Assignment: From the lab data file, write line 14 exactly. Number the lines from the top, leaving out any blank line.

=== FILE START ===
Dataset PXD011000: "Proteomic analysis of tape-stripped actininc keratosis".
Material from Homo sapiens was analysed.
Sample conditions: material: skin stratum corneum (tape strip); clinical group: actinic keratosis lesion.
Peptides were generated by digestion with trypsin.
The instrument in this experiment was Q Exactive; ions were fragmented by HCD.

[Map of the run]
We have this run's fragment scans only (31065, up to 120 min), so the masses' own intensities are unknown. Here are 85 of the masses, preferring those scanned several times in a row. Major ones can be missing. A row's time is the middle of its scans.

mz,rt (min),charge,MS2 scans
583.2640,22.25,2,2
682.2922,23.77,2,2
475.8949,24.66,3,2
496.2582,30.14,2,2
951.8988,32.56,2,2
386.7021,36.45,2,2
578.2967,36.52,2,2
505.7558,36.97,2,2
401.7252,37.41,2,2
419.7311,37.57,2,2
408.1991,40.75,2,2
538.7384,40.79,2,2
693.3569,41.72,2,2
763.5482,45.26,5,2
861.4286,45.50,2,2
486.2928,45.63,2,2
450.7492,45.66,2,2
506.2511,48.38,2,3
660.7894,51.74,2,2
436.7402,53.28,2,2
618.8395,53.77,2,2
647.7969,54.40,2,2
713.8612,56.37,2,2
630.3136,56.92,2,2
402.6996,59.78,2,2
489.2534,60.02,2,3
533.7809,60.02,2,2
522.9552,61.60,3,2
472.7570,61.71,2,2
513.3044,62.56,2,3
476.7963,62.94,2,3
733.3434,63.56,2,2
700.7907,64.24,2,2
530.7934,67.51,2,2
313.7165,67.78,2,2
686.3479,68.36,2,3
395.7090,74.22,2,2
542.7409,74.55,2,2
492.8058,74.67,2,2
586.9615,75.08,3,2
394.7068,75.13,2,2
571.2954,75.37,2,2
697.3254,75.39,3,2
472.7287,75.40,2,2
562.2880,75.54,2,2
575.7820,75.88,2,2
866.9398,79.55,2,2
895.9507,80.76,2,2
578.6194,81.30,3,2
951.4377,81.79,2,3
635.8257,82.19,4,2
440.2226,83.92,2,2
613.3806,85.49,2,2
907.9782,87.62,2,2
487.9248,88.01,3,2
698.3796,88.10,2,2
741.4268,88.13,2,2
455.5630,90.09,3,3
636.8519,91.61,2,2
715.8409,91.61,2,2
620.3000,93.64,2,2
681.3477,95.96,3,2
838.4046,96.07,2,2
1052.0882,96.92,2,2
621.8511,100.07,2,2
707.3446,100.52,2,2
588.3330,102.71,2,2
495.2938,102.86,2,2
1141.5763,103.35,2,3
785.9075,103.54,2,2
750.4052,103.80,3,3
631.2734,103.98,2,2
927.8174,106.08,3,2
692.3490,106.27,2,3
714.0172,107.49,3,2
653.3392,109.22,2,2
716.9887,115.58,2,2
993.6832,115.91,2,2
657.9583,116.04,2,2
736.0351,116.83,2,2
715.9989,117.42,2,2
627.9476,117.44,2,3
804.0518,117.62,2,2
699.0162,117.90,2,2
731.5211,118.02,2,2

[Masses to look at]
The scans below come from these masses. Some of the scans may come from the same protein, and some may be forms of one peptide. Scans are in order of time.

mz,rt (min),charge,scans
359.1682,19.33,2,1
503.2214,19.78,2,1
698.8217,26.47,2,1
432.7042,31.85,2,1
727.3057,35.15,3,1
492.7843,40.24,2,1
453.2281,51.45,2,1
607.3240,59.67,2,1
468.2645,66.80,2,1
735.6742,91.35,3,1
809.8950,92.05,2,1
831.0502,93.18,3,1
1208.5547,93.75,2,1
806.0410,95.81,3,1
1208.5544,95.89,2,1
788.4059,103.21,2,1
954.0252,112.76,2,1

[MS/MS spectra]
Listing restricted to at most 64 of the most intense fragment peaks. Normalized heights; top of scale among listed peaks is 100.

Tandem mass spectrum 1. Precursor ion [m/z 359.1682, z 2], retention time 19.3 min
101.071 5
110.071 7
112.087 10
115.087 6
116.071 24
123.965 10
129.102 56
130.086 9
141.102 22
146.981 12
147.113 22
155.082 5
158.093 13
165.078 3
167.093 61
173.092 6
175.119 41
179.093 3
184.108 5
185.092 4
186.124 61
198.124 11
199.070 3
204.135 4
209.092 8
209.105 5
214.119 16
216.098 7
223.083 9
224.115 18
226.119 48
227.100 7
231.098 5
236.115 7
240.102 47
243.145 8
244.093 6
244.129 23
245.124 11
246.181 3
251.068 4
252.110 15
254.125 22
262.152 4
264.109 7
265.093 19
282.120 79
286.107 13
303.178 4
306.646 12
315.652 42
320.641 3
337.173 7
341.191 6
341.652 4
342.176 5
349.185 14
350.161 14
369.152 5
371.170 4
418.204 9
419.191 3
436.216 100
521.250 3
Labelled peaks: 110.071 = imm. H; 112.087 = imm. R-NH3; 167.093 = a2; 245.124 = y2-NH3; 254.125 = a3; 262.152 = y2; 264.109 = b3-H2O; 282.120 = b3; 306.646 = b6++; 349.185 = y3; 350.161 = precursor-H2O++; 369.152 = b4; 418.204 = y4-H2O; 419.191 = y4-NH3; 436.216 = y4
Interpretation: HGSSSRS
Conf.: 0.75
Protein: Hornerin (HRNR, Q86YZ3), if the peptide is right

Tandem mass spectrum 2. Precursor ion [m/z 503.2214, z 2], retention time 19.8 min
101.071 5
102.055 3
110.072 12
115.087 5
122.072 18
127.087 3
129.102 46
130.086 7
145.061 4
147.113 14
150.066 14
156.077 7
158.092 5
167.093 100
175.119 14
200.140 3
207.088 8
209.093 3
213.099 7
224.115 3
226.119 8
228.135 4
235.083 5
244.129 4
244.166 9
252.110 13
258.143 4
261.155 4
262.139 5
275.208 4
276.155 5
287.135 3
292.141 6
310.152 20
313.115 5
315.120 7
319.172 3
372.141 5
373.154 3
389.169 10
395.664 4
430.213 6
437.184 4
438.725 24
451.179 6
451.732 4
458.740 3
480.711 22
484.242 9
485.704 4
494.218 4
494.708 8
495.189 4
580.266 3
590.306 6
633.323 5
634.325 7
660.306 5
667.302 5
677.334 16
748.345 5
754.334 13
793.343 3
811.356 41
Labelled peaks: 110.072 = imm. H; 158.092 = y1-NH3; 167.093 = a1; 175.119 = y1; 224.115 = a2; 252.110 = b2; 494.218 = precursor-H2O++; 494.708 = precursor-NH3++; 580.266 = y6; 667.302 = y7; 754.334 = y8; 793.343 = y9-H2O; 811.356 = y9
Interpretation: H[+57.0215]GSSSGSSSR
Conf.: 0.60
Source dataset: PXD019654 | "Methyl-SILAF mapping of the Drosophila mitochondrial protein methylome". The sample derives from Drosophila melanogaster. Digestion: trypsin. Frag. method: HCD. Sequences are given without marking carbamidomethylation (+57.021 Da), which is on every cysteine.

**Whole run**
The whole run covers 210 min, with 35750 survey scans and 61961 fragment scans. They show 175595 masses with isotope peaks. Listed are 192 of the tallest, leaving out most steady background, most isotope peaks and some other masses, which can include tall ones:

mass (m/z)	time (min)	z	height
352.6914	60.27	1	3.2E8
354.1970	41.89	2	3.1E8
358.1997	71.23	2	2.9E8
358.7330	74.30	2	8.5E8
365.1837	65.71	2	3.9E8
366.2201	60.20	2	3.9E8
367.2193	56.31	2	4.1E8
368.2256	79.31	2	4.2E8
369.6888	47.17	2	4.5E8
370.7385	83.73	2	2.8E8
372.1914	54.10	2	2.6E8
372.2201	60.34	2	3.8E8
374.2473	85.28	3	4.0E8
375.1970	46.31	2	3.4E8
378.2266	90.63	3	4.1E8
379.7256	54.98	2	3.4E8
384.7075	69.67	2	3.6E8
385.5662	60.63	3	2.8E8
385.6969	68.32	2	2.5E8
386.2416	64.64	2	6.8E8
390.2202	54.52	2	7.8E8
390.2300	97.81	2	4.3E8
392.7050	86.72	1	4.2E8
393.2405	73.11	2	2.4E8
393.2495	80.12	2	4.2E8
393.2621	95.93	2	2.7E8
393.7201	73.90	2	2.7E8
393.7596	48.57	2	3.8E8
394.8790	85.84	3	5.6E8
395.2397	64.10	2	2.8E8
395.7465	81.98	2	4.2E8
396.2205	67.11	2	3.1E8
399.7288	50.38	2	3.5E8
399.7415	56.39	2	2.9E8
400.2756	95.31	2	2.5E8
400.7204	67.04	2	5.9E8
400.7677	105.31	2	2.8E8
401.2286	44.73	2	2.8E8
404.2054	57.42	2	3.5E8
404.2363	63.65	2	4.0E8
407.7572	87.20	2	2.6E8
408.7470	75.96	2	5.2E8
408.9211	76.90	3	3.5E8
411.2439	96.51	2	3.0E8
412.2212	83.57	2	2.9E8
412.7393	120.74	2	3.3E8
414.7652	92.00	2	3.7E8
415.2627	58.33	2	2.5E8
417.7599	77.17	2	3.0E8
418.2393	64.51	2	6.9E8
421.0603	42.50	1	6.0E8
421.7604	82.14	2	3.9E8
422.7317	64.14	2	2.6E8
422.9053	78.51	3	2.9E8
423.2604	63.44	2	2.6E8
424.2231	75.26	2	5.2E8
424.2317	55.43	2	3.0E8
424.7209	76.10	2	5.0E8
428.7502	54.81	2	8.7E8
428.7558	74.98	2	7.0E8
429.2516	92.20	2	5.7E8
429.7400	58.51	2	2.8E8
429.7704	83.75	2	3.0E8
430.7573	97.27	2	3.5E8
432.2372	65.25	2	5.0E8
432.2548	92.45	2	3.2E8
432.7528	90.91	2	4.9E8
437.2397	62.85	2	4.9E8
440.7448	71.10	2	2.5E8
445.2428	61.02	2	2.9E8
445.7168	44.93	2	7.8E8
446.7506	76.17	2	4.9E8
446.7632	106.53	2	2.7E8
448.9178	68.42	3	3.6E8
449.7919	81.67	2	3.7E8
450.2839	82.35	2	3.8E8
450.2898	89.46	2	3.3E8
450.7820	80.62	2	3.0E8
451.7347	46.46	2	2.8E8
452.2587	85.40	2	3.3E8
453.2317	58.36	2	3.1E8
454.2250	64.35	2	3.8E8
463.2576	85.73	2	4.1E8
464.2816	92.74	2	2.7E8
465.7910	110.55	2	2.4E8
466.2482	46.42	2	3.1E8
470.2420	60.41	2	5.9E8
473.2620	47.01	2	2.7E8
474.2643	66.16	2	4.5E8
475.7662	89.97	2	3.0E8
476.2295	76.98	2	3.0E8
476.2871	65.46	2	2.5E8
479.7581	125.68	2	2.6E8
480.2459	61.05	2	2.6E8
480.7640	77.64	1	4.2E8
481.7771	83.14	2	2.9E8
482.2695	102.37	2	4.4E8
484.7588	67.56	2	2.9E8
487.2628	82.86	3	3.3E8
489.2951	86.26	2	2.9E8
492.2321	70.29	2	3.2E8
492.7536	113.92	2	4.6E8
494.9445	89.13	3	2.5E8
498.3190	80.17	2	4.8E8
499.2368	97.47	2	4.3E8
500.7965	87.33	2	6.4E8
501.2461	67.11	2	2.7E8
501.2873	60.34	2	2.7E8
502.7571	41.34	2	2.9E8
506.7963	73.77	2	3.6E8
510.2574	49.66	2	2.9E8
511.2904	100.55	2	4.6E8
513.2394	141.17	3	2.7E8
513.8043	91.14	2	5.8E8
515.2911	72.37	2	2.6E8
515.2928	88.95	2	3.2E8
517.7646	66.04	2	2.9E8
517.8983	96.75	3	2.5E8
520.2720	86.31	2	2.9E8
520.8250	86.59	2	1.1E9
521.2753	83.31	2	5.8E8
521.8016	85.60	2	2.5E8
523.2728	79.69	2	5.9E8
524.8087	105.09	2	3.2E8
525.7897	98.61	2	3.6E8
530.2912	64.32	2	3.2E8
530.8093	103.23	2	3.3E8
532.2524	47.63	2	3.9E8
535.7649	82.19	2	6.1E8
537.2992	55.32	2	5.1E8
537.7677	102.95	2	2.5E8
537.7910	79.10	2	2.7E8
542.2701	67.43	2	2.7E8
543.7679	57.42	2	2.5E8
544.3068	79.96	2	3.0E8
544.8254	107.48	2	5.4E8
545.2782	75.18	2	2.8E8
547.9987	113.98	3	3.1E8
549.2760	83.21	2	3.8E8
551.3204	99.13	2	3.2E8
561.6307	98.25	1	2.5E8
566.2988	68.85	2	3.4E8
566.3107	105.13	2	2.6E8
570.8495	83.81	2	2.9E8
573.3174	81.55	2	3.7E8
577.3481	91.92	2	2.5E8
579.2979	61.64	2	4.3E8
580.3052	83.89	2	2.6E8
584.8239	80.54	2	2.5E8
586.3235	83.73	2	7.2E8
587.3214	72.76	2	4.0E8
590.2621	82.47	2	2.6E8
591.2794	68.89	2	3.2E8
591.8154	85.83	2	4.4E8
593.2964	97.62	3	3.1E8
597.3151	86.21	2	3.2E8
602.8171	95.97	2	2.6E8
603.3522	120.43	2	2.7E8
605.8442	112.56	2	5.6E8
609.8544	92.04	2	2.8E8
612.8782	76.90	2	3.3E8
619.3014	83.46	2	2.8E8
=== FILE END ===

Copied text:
386.7021,36.45,2,2